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New Hampshire officials address federal criticism

December 13, 2011
by Nick Zubko, Associate Editor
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Back in April, the U.S. Department of Justice conducted a review of New Hampshire's mental health system in which U.S. Assistant Attorney General Thomas Perez not only called the state's system "broken," "failing," and "in crisis," but also alleged violations of the Americans with Disabilities Act (ADA).

Last week, New Hampshire's Attorney General Michael A. Delaney, and Nicholas A. Toumpas, Commissioner of the state's Department of Health and Human Services (DHHS), issued a formal written response. In a letter dated Dec. 6, claims that the state is "failing to provide services to people with mental illness in the most integrated setting appropriate to their needs" were addressed.

"New Hampshire has long demonstrated our commitment to provide comprehensive treatment and community-based services for persons with mental illness," Delaney and Toumpas wrote. However, in 2008 the state's DHHS Bureau of Behavioral Health conducted a "critical analysis" of its mental health system and concluded that improvements did need to be made.

A new plan resulted, establishing a 10-year timetable and budget to expand a series of services and programs designed to enhance community integration. According to the letter from Delaney and Toumpas, the state already has made "significant progress" implementing the plan, including:

  • Eight Assertive Community Treatment (ACT) teams have been developed in areas of the state that show the highest admission and readmission rates to New Hampshire Hospital.
     
  • Evidence based practices, including illness management and recovery (IMR), have been implemented on a statewide basis.
     
  • A housing bridge subsidy program has been established to provide housing to people with mental illness who are homeless, to allow them to obtain their own apartments.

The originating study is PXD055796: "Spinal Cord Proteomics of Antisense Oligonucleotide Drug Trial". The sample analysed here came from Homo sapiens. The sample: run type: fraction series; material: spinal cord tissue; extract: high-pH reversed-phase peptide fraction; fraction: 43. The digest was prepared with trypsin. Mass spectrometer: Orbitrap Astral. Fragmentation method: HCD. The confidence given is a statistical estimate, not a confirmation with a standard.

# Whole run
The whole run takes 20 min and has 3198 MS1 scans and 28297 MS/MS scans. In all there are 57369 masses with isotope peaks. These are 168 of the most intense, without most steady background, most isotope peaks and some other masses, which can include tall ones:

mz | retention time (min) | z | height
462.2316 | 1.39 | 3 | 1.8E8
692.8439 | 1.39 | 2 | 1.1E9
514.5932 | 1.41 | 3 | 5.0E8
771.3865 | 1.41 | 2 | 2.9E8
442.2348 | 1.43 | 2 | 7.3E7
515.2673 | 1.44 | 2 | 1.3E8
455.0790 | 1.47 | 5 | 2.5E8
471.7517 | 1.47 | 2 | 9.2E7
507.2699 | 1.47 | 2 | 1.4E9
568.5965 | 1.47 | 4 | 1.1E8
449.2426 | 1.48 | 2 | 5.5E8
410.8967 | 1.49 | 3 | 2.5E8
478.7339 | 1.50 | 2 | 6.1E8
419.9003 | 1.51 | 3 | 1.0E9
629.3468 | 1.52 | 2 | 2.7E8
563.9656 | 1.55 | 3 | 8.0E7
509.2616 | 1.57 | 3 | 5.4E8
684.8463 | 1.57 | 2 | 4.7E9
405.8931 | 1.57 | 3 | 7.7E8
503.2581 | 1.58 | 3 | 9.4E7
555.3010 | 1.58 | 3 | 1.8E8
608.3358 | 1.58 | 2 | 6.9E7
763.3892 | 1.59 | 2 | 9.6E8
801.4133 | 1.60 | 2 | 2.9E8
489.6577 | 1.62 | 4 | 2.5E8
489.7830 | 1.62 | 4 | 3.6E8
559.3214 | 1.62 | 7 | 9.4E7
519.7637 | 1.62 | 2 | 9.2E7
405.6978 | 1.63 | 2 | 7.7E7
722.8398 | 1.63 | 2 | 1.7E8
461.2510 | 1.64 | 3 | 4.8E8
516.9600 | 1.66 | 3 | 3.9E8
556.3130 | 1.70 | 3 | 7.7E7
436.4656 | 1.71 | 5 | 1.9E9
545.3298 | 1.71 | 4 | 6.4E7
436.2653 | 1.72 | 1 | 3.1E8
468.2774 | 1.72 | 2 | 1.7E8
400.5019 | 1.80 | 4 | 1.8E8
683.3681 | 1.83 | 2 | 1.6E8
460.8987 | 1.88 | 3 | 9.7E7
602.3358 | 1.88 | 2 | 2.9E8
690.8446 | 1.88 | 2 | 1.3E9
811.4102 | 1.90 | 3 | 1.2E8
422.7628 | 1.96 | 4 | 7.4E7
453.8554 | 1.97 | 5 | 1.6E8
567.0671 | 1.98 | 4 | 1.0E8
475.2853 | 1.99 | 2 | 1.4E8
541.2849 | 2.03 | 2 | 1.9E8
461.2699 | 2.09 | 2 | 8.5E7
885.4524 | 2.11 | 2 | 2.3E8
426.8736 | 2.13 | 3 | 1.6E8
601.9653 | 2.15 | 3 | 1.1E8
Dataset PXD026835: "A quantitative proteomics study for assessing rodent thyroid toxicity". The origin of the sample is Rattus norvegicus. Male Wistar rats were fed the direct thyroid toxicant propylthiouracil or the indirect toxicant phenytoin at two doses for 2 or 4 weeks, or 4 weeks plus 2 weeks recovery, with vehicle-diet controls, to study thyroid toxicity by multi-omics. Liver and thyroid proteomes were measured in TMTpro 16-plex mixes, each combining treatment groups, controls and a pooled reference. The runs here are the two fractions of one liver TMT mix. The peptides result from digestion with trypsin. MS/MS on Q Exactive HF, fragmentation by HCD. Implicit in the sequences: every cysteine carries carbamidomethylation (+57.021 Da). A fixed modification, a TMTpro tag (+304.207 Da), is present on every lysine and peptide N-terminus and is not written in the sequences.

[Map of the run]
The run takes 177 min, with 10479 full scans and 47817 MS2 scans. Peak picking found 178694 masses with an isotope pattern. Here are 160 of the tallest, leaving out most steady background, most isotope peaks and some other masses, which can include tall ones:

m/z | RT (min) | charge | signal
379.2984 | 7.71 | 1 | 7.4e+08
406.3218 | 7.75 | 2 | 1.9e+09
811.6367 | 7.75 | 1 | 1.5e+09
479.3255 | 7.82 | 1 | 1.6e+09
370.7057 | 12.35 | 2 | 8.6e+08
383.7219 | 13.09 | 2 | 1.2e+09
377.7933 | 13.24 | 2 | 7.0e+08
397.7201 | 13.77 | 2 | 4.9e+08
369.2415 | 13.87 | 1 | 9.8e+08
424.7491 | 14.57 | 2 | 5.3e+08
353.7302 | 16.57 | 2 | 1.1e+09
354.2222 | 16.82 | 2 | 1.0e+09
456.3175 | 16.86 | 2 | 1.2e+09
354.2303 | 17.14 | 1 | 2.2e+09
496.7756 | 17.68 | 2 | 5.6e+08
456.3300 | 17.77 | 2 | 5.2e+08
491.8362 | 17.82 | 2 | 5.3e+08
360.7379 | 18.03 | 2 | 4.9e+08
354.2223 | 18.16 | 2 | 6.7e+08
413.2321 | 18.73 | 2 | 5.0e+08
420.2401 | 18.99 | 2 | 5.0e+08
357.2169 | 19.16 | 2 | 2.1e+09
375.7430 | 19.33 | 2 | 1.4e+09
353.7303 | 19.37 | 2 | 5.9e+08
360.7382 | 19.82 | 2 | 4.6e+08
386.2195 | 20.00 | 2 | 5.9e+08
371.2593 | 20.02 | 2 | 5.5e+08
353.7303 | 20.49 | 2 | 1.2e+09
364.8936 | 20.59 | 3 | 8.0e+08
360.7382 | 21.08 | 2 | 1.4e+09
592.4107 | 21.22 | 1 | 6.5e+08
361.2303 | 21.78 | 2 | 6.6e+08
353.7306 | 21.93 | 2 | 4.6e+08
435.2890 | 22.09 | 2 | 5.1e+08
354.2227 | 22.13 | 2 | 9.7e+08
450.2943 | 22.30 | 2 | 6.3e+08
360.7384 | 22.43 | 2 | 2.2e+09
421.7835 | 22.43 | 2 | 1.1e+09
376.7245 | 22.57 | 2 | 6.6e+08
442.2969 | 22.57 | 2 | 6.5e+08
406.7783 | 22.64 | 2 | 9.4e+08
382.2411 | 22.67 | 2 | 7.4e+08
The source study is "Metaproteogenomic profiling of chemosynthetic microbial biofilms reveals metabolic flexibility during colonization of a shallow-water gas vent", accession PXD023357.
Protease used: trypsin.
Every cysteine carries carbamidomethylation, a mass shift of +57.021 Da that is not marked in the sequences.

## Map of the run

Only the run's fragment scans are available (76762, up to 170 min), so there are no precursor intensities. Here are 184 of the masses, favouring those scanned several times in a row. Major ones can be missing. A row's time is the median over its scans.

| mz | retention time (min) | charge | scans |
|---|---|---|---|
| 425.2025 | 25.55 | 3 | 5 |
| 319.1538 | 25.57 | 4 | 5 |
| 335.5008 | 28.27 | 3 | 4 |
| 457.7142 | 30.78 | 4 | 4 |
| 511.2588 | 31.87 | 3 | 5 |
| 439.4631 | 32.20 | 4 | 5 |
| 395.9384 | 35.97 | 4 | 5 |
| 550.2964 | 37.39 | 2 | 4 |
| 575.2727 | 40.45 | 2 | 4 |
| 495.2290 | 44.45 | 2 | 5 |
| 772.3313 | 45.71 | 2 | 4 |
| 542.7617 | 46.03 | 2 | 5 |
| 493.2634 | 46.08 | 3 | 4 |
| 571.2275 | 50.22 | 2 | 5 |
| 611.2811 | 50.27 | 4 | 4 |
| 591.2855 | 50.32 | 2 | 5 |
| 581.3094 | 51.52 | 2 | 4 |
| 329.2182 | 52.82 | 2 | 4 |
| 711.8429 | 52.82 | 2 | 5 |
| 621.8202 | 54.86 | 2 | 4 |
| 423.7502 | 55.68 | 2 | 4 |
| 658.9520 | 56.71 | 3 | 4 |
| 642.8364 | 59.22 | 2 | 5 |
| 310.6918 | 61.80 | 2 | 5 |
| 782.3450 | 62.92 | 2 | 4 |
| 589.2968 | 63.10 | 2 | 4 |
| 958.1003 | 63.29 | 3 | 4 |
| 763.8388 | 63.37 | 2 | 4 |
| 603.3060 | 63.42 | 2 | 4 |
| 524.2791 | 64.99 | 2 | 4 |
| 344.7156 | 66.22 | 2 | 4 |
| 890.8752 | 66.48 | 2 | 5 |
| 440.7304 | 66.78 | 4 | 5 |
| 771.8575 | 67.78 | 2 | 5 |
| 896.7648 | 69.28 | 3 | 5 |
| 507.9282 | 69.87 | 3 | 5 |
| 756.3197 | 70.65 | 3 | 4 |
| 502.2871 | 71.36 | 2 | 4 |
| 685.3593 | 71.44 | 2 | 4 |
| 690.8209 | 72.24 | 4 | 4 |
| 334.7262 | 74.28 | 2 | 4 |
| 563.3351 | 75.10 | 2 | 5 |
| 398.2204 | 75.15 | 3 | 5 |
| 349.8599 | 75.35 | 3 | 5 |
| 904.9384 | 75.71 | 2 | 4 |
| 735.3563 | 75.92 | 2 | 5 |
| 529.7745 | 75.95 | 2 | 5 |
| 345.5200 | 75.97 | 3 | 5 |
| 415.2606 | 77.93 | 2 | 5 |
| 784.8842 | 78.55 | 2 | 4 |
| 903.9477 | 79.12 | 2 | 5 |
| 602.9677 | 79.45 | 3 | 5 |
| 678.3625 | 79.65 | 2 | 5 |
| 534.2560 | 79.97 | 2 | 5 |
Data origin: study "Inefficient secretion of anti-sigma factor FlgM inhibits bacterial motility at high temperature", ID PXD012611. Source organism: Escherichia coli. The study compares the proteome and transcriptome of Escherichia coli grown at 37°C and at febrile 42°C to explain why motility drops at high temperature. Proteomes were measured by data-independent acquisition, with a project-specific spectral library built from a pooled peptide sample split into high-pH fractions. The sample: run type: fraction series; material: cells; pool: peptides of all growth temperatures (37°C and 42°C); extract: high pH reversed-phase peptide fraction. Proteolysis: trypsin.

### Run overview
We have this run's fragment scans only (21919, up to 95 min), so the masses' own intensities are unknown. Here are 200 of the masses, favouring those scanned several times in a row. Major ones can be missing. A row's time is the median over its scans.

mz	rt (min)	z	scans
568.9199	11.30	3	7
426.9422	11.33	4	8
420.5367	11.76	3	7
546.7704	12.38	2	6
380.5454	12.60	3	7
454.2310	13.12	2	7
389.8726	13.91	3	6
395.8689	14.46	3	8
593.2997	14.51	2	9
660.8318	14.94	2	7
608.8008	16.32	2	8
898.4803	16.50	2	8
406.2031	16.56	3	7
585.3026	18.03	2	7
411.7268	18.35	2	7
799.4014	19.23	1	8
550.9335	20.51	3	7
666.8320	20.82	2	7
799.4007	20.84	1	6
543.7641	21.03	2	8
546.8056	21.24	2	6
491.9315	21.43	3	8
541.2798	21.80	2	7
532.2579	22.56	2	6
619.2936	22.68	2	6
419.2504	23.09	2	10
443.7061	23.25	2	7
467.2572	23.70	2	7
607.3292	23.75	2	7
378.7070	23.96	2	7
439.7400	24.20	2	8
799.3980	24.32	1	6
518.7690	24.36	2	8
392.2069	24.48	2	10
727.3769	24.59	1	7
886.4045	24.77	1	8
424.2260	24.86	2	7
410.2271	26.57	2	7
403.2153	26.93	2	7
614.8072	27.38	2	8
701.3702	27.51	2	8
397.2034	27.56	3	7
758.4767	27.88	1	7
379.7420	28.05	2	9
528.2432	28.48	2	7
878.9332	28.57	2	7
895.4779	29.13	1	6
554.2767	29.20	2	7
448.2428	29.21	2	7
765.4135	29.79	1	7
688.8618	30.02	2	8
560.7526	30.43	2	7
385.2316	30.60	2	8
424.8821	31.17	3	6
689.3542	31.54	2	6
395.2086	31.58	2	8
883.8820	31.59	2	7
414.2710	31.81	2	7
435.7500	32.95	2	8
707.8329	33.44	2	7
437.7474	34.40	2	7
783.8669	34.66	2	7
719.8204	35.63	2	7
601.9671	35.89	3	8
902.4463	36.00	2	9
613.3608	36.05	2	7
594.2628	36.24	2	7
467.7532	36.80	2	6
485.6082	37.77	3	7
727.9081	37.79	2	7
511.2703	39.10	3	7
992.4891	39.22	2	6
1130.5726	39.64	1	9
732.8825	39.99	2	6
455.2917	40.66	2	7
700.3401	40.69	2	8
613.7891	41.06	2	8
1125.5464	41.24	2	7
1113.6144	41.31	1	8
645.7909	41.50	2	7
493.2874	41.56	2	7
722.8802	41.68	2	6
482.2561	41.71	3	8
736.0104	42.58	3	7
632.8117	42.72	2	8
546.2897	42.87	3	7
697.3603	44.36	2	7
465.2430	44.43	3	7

• All 10 CMHCs are in the process of implementing EMRs.
     
  • BBH is working with peer support agencies to expand the peer-run crisis respite program that has proven successful in one region of the state.
     
  • BBH is working with NHH to develop a community psychiatry program to expand psychiatry services at the CMHCs, particularly in the area of child psychiatry services.

Currently, New Hampshire is only three years into the 10-year plan. However, the letter from Attorney General Perez stated that the federal government is prepared to "take appropriate action, including initiating a lawsuit, to obtain redress for outstanding concerns."

According to Delaney and Toumpas, the state remains committed to serving people who have mental illness in a setting that maximizes individual freedom and autonomy. "We believe that the most effective way to accomplish that goal is to stay focused on the implementation of the 10-year plan," they wrote. "The threatened litigation ... will waste precious taxpayer dollars that could be better spent on providing services."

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Nick Zubko

Associate Editor

Nick Zubko

@BH_Zubko

www.behavioral.net

Nick Zubko is associate editor of Behavioral Healthcare.